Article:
Invisible from the ground, their presence could be felt if they are concentrated enough over one location, using sensitive instruments. We are now sure that the cost is very affordable.

Indian Leadership

India, of all nations, stands to gain by leading this effort. The Indian Ocean expanse is open to the south all the way to Antarctica.

Traditional expertise in remote sensing is a prime asset in collecting, using and distributing the immense data streaming in from swarms of reflector vehicles 24-7 year-round.

Development, manufacture, deployment, monitoring, control and data acquisition of/from these swarms can all be done from India or Indian ocean islands and ships.

India needs many things more than CO2 reduction. Sanitation. Clean groundwater. Toxin-free fields. Infrastructure to redirect flood waters, to prevent erosion as well as droughts. Re-forested hillsides. Tall trees instead of open fields. Reduced urban congestion, boosting quality of life.

Reduced urban heating from snail-paced traffic running internal combustion engines. Finding alternatives to open burning of farm residue might slash asthma suffering in New Delhi. Better access to health care is most welcome.

They are all part of the sustainable development goals adopted by another part of the United Nations: UNESCO. All could be recognised as nature credits under the UNFCCC Paris Accords’ nationally determined contributions.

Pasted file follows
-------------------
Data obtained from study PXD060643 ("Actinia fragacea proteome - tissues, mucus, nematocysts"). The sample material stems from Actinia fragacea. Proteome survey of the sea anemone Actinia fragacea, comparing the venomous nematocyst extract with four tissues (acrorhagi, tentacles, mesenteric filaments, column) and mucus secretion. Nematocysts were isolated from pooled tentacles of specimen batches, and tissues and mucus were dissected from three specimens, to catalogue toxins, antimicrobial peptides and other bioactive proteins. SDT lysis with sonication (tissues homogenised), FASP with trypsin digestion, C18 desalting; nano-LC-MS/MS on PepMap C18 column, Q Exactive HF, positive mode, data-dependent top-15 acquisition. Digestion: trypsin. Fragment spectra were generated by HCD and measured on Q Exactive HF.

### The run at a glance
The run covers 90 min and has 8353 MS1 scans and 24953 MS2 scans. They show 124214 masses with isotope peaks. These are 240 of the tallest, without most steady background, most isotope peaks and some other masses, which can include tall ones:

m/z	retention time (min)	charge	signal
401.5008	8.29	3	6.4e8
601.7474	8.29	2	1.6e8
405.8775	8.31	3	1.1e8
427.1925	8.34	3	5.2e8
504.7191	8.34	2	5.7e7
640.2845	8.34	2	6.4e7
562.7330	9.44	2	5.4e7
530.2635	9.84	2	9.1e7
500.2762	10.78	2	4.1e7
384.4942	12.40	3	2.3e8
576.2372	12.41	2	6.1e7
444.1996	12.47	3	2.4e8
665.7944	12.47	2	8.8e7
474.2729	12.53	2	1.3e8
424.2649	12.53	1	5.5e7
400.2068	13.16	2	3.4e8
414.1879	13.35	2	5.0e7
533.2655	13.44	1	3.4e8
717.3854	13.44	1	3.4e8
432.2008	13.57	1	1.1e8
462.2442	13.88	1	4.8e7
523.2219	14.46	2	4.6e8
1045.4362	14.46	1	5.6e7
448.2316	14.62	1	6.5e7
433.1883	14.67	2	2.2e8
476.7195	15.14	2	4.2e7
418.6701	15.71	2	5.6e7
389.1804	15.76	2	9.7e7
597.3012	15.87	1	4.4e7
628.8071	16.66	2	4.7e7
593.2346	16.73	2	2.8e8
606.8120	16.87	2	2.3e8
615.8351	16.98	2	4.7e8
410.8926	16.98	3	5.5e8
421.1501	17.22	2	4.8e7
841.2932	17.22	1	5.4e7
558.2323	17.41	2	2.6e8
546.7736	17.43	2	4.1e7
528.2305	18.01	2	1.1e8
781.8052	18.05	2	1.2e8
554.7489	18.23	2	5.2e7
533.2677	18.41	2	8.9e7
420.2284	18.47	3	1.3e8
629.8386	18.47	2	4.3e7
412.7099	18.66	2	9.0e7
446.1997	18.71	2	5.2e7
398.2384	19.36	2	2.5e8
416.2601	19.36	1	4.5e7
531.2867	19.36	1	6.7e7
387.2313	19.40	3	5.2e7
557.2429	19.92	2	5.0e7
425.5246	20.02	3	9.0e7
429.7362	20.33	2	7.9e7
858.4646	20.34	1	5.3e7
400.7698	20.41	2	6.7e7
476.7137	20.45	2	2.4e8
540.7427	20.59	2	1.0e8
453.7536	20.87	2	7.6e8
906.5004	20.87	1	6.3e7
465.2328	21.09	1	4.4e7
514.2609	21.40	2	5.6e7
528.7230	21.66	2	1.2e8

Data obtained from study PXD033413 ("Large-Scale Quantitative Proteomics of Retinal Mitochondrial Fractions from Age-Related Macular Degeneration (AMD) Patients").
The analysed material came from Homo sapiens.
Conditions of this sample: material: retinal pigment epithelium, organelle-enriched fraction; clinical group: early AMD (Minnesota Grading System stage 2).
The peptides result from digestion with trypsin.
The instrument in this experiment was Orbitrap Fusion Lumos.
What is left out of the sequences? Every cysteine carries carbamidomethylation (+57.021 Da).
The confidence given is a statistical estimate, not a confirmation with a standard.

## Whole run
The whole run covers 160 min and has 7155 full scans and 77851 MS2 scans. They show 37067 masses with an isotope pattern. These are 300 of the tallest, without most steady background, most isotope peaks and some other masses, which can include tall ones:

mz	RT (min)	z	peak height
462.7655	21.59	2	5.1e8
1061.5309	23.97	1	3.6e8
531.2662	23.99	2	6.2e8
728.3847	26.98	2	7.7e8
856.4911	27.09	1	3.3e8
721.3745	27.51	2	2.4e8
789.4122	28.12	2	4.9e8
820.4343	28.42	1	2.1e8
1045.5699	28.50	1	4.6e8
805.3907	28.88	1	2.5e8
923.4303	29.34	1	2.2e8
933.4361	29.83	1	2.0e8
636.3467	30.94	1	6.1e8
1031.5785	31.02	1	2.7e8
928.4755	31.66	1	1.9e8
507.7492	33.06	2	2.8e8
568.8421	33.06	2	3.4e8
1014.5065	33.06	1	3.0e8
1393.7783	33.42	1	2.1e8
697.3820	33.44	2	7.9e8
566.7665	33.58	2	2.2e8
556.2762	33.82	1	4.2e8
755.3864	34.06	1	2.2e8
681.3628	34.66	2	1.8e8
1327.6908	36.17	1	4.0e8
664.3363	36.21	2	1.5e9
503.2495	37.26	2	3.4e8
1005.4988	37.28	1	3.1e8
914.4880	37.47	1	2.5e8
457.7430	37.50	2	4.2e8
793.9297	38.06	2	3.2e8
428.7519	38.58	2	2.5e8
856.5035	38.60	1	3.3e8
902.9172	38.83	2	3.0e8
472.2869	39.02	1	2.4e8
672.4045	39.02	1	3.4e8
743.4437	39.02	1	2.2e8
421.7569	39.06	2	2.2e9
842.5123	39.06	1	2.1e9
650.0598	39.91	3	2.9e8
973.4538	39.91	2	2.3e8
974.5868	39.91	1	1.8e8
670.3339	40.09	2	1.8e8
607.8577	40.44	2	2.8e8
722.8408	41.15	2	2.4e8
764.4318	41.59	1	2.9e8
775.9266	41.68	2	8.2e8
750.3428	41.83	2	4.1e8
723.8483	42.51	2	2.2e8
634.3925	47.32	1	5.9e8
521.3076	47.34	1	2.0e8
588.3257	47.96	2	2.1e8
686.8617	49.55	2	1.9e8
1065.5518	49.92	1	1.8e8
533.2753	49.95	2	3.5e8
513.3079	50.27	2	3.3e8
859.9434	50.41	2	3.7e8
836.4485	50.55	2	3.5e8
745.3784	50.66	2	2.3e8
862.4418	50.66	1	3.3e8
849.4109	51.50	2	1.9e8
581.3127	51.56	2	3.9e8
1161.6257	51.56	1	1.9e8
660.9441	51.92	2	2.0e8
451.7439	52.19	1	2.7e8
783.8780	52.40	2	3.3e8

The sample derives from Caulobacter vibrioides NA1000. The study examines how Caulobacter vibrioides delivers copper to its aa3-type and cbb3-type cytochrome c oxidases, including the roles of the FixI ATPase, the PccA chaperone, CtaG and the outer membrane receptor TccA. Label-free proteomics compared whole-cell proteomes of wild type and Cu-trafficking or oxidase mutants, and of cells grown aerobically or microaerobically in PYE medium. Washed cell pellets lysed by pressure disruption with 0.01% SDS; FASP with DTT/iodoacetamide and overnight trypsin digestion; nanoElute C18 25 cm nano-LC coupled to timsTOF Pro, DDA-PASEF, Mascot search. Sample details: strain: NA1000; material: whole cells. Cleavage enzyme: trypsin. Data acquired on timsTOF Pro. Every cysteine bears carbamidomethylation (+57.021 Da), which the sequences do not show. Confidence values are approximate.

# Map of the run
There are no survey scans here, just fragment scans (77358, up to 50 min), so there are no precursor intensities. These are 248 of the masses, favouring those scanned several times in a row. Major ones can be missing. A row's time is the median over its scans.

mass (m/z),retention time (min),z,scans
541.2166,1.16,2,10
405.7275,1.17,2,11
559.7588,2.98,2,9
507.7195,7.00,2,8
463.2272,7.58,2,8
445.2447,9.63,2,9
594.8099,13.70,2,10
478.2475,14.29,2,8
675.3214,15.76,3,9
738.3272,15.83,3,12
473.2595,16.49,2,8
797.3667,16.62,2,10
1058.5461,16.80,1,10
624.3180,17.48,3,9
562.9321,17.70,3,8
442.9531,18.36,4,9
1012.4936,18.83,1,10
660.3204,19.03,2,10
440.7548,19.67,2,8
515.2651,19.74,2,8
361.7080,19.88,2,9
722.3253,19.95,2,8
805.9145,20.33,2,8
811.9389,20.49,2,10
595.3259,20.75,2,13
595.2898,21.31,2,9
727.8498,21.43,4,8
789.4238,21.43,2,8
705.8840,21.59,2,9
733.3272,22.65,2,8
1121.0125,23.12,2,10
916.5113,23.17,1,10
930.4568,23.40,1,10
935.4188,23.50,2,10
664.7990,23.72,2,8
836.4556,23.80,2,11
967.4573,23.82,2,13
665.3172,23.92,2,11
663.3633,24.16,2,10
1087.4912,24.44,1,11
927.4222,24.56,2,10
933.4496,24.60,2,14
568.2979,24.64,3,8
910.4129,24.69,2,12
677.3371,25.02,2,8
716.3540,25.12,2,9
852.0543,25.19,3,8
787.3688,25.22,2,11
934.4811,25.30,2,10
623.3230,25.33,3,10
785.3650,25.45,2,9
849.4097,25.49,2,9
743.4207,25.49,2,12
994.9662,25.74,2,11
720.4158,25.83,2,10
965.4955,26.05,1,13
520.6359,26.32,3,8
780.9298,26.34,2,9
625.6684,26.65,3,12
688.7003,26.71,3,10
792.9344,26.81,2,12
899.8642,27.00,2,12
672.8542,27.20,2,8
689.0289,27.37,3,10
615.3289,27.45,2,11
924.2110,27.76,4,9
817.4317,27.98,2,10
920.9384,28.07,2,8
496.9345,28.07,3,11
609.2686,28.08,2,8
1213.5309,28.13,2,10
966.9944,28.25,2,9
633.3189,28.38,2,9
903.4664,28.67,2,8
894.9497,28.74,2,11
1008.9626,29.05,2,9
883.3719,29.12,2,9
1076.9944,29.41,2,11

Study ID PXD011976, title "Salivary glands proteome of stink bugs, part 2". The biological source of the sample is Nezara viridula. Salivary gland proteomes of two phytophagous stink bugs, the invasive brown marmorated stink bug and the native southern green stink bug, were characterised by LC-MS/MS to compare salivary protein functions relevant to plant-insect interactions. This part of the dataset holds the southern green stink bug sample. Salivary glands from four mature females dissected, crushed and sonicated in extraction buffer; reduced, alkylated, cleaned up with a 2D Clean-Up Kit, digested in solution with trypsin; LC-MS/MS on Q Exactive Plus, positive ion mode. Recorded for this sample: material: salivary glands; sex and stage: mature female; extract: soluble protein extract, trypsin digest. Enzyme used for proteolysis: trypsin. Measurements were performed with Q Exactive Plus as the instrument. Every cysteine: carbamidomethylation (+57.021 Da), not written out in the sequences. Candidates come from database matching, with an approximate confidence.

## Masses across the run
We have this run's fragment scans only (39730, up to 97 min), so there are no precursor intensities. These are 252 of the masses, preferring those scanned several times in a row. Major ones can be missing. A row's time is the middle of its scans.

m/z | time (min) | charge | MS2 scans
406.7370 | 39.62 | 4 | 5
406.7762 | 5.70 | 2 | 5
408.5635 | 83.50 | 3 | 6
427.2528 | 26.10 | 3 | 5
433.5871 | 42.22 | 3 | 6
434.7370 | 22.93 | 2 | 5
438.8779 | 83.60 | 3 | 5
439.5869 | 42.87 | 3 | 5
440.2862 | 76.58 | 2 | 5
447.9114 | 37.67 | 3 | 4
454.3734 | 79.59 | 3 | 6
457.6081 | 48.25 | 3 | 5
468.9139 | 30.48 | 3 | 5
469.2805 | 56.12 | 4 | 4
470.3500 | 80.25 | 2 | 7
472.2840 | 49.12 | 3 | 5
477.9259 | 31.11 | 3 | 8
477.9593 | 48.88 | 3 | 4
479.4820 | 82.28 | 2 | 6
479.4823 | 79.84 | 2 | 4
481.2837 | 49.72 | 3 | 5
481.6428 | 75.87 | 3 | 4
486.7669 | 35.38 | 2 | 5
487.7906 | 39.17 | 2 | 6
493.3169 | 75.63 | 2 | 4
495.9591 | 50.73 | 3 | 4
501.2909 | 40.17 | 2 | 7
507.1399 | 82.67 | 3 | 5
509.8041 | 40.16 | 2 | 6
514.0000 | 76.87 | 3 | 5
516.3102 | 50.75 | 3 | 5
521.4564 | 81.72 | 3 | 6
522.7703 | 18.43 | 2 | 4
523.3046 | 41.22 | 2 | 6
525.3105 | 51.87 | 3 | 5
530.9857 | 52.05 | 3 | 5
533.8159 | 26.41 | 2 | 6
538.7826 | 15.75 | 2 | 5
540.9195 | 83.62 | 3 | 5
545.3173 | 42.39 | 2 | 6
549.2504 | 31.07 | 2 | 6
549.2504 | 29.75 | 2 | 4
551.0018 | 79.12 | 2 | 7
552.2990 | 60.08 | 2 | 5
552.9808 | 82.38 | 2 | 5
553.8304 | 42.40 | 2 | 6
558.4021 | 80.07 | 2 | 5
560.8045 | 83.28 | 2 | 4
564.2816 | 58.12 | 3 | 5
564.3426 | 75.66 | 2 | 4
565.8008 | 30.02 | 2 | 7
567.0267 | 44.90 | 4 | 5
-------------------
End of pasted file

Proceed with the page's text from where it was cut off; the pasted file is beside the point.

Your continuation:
Bold national and grassroots initiatives are needed. Perhaps create a nature credit trading system. With the nation’s established leadership in mobile phone-based individual e-commerce and e-governance, make that accessible to people at the micro level.

The glitter belt is not a replacement of carbon reduction efforts: It is needed to buy time for a rational process of efficiency improvement and carbon reduction through thoughtful, nature-friendly measures rather than the haste of desperation or economic pressure. Please join us in building consensus. We can and will beat global warming on our own terms.

Disclaimer: Narayanan Komerath has authored a recent e-book primer on Reversing Climate Change. He holds 2 US Patents on the Glitter Belt solution. He chairs the Smart Village Initiative at the Takshashila Institute, USA. He co-authored Micro Renewable Energy Systems, which he taught under India’s Global Initiative for Academic Networks (GIAN) through IIT Madras, 2016.